Welcome to the 2nd annual The Ramen Rater’s top Ten Taiwanese Instant Noodles Of All Time – the 2014 edition. In the last year, I’ve tried a slew of new varieties from Taiwan that were just amazing. Really discovered some great new products that I think everyone should try! What’s special this time is that I’m actually going to be in Taiwan during a layover on my trip to Malaysia! Figured I’d put this out a week early as it’ll be quite hard to post when I’m overseas. This is a list comprised of the best of the best of the 127 different varieties of instant noodles that I’ve tried that were made in Taiwan. As a side note – I’m also going to be traveling through Singapore and then my destination of Malaysia – there will be top ten lists for those two countries coming as well as soon as I’ve reviewed enough varieties to have a wide sampling. I’ve done just over 40 from each so far. With that, let’s have a look at the best noodles I’ve tried from Taiwan!
Earlier this year, people from Taiwan voiced their displeasure with not being included in the 2013 Top Ten Instant Noodles Of All Time. They came in droves, shouting the praises of their beloved varieties. They were equally unhinged by having two varieties listed in my Bottom Ten Instant Noodles Of All Time 2013 list. Two were included there. After all of this outcry and seeing the pride and passion about their noodles, I thought it was a must to do a Top Ten Taiwanese Instant Noodles Of All Time 2013 list; these people are easily as interested in noodles as much as I am! This new list encompasses all of the Taiwanese varieties that I’ve reviewed thus far. So, without further ado, I hope you will enjoy The Ramen Rater’s top Ten Instant Noodles Of All Time 2013 edition!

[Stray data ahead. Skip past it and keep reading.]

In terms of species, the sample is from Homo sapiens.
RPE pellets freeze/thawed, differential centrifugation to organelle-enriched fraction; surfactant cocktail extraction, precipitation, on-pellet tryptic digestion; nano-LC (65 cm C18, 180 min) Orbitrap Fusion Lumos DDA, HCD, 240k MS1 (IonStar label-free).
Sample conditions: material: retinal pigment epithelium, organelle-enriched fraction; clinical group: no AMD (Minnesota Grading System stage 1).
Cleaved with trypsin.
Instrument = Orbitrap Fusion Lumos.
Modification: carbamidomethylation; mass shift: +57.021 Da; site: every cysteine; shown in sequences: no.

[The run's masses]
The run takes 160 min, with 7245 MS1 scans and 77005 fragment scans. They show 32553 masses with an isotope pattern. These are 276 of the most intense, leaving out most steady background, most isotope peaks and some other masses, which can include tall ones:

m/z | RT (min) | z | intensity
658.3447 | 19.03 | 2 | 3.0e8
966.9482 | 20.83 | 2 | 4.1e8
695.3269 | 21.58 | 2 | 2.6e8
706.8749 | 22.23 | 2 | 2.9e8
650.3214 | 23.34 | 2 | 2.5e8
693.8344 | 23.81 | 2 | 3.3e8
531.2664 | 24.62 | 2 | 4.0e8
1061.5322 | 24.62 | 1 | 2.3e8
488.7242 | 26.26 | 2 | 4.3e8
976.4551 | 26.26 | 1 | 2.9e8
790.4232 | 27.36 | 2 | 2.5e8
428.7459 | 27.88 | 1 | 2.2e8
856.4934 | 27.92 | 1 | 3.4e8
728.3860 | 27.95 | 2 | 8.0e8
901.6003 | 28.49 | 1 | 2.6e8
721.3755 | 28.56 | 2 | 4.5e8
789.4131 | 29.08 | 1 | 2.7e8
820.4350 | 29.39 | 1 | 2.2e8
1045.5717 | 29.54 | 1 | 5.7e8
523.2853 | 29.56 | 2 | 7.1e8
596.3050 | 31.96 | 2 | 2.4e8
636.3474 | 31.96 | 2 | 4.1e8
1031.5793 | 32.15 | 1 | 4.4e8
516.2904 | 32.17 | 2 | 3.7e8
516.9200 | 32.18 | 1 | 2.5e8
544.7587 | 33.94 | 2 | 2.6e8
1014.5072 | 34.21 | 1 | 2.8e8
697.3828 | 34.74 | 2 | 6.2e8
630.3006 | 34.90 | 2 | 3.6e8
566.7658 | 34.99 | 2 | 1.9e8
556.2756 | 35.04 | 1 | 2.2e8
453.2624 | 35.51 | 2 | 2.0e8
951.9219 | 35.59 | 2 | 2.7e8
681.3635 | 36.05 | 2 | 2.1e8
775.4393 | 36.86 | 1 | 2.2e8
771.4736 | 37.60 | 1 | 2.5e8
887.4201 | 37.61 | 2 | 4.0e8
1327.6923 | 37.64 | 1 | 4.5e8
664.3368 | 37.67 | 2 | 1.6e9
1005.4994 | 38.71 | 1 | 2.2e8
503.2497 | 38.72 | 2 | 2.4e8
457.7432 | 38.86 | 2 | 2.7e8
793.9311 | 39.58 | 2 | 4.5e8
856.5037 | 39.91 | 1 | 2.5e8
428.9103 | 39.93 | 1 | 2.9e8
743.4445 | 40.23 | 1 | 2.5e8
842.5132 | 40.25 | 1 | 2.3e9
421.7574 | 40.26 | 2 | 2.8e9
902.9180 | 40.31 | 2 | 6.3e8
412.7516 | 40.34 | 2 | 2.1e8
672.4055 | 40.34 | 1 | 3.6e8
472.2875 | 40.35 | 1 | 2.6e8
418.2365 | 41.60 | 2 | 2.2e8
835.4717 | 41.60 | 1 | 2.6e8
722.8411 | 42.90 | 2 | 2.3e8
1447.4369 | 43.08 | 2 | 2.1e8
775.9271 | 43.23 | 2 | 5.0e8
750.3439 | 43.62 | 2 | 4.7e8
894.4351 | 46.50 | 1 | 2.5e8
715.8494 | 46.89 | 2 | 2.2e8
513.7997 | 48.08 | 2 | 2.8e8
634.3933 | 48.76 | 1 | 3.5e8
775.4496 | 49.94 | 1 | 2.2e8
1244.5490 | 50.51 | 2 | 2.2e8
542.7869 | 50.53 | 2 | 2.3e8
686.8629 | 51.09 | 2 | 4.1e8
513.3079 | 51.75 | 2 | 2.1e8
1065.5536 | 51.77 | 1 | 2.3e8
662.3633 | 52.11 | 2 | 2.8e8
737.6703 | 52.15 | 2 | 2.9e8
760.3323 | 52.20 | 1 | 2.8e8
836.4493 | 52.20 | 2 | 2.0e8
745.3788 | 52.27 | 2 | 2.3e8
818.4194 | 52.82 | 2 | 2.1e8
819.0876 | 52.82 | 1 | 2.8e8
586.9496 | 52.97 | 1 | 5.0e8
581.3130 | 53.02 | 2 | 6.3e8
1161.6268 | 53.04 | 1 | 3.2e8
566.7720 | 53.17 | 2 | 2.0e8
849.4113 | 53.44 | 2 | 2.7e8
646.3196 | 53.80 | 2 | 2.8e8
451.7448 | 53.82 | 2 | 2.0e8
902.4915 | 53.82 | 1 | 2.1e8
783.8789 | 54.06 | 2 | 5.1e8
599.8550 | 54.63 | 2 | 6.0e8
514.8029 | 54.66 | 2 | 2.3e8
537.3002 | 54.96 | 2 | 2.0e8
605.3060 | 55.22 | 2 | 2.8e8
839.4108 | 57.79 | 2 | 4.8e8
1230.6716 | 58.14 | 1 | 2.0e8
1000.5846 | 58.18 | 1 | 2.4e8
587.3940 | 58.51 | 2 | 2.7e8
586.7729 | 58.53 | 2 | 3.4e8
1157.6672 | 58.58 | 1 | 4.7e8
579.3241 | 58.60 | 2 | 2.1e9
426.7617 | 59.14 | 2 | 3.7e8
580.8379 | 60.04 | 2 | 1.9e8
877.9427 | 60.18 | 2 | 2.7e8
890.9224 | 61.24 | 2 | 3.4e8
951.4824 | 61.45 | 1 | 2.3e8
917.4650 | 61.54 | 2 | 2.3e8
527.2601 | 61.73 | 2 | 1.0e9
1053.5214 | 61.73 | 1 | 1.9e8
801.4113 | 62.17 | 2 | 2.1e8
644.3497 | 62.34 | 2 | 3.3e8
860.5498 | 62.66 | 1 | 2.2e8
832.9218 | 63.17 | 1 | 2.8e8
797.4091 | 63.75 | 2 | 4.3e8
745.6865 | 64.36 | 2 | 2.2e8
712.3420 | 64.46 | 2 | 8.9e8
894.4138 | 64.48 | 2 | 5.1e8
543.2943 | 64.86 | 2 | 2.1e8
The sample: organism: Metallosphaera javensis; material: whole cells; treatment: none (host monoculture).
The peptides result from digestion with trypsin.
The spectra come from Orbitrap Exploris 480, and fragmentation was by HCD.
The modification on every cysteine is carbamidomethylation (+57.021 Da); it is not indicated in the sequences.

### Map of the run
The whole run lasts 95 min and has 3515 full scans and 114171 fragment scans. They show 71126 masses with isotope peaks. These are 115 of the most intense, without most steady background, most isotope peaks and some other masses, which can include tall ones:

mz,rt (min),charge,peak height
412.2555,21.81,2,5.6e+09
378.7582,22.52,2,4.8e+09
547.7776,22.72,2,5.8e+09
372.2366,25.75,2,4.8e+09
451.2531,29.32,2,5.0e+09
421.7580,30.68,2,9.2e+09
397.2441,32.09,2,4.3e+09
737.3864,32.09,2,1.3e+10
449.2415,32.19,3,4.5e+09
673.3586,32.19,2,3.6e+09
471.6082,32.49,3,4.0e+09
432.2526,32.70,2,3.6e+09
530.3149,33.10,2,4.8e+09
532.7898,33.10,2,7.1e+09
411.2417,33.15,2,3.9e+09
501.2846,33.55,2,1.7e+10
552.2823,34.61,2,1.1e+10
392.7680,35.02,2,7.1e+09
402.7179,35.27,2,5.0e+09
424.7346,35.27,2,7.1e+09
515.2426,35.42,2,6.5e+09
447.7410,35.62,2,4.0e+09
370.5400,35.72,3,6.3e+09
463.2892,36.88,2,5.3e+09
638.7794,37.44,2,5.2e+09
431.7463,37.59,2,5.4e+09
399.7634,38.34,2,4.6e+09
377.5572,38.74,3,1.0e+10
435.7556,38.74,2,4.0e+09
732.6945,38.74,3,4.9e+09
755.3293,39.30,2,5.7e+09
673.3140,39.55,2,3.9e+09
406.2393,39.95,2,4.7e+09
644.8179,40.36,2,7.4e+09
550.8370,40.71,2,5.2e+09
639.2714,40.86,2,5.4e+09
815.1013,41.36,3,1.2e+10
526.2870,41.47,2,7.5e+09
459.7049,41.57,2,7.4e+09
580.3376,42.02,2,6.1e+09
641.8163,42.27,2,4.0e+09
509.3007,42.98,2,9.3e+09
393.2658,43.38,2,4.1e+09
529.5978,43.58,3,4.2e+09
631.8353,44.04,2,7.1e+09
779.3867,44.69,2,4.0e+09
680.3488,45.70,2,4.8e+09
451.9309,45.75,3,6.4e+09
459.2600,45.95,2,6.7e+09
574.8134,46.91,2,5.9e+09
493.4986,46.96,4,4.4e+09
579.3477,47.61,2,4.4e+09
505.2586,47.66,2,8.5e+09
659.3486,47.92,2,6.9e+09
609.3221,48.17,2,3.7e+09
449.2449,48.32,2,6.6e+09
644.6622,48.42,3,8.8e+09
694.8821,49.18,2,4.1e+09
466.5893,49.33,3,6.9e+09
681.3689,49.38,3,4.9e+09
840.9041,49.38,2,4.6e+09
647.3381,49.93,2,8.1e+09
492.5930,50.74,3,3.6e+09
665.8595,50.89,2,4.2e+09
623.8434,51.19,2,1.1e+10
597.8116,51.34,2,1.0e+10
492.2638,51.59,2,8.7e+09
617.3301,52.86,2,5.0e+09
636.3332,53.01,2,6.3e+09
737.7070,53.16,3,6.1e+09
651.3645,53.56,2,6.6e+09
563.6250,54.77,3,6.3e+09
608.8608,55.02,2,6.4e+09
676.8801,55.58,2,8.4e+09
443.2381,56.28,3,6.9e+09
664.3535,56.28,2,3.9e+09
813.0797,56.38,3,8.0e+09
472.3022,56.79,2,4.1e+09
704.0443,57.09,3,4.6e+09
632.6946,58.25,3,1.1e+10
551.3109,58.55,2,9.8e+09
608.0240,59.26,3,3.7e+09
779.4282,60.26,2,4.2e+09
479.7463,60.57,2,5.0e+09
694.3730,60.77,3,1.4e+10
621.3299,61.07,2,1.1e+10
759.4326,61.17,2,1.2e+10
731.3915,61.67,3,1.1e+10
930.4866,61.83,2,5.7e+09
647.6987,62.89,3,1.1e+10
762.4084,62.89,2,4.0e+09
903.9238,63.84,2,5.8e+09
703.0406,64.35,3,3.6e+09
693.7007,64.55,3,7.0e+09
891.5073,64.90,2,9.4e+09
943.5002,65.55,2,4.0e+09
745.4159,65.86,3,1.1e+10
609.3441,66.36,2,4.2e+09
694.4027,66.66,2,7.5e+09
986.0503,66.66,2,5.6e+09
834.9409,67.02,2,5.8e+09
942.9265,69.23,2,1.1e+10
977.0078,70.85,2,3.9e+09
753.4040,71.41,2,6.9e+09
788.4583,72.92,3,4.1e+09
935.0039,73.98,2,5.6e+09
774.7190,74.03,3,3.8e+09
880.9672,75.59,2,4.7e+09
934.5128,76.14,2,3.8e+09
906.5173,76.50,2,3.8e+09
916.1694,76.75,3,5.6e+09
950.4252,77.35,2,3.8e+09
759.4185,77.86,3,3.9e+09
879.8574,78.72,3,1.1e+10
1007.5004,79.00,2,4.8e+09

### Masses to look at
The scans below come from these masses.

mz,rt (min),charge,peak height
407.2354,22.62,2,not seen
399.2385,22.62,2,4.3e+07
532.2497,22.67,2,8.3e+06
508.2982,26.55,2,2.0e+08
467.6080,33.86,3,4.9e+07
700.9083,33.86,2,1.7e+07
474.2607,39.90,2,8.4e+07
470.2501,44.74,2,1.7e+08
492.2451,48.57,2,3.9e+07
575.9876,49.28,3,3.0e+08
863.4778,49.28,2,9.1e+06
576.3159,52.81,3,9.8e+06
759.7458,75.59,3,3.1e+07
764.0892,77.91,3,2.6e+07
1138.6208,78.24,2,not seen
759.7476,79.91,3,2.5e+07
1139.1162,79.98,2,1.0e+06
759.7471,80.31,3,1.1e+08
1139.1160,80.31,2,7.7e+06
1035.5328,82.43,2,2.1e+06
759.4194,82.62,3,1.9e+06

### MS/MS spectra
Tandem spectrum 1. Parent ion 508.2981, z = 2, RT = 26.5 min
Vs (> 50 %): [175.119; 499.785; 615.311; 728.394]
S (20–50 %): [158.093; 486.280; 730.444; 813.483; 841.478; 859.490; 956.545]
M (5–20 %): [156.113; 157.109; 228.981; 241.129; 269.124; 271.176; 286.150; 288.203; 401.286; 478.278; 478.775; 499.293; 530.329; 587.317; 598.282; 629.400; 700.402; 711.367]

Today, we have the last of the Amianda noodles. I’d like to thank Amianda for doing the interview and sending the great samples! Sesame paste – let’s get to it.
As we wind down this spotlight on Amianda, we arrive at a hot and spicy variety of their Tachia noodles. Let’s have a look.
Today it’s fried shallot. Shallots are really quite enjoyable; like an onion and a garlic had a child – strong flavor! Let’s give this one a try!
I don’t know what made me do it, but I felt a need to consult Wikipedia on satay and Taiwan. So I did and found this:
Today, we have the Tachia noodles again but with rouzao. What is rouzao? Wikipedia mentioned that it involves minced pork (Amianda mentioned this one includes it in the sauce) and minced pork rice is the common rouzao:
Today I’ll be reviewing a thinner gauge noodle by Amianda. I thought it was funny that they were called ‘homely,’ as here in the US homely usually means ugly, but I think this time it’s meant to be more along the lines of homemade or home-style.
Today it’s a spicy sauerkraut – kind of interesting to see sauerkraut as a popular addition in Taiwanese noodles, but this isn’t the first time I’ve seen it – I think it’s about the fourth. Anyways, let’s give it a look!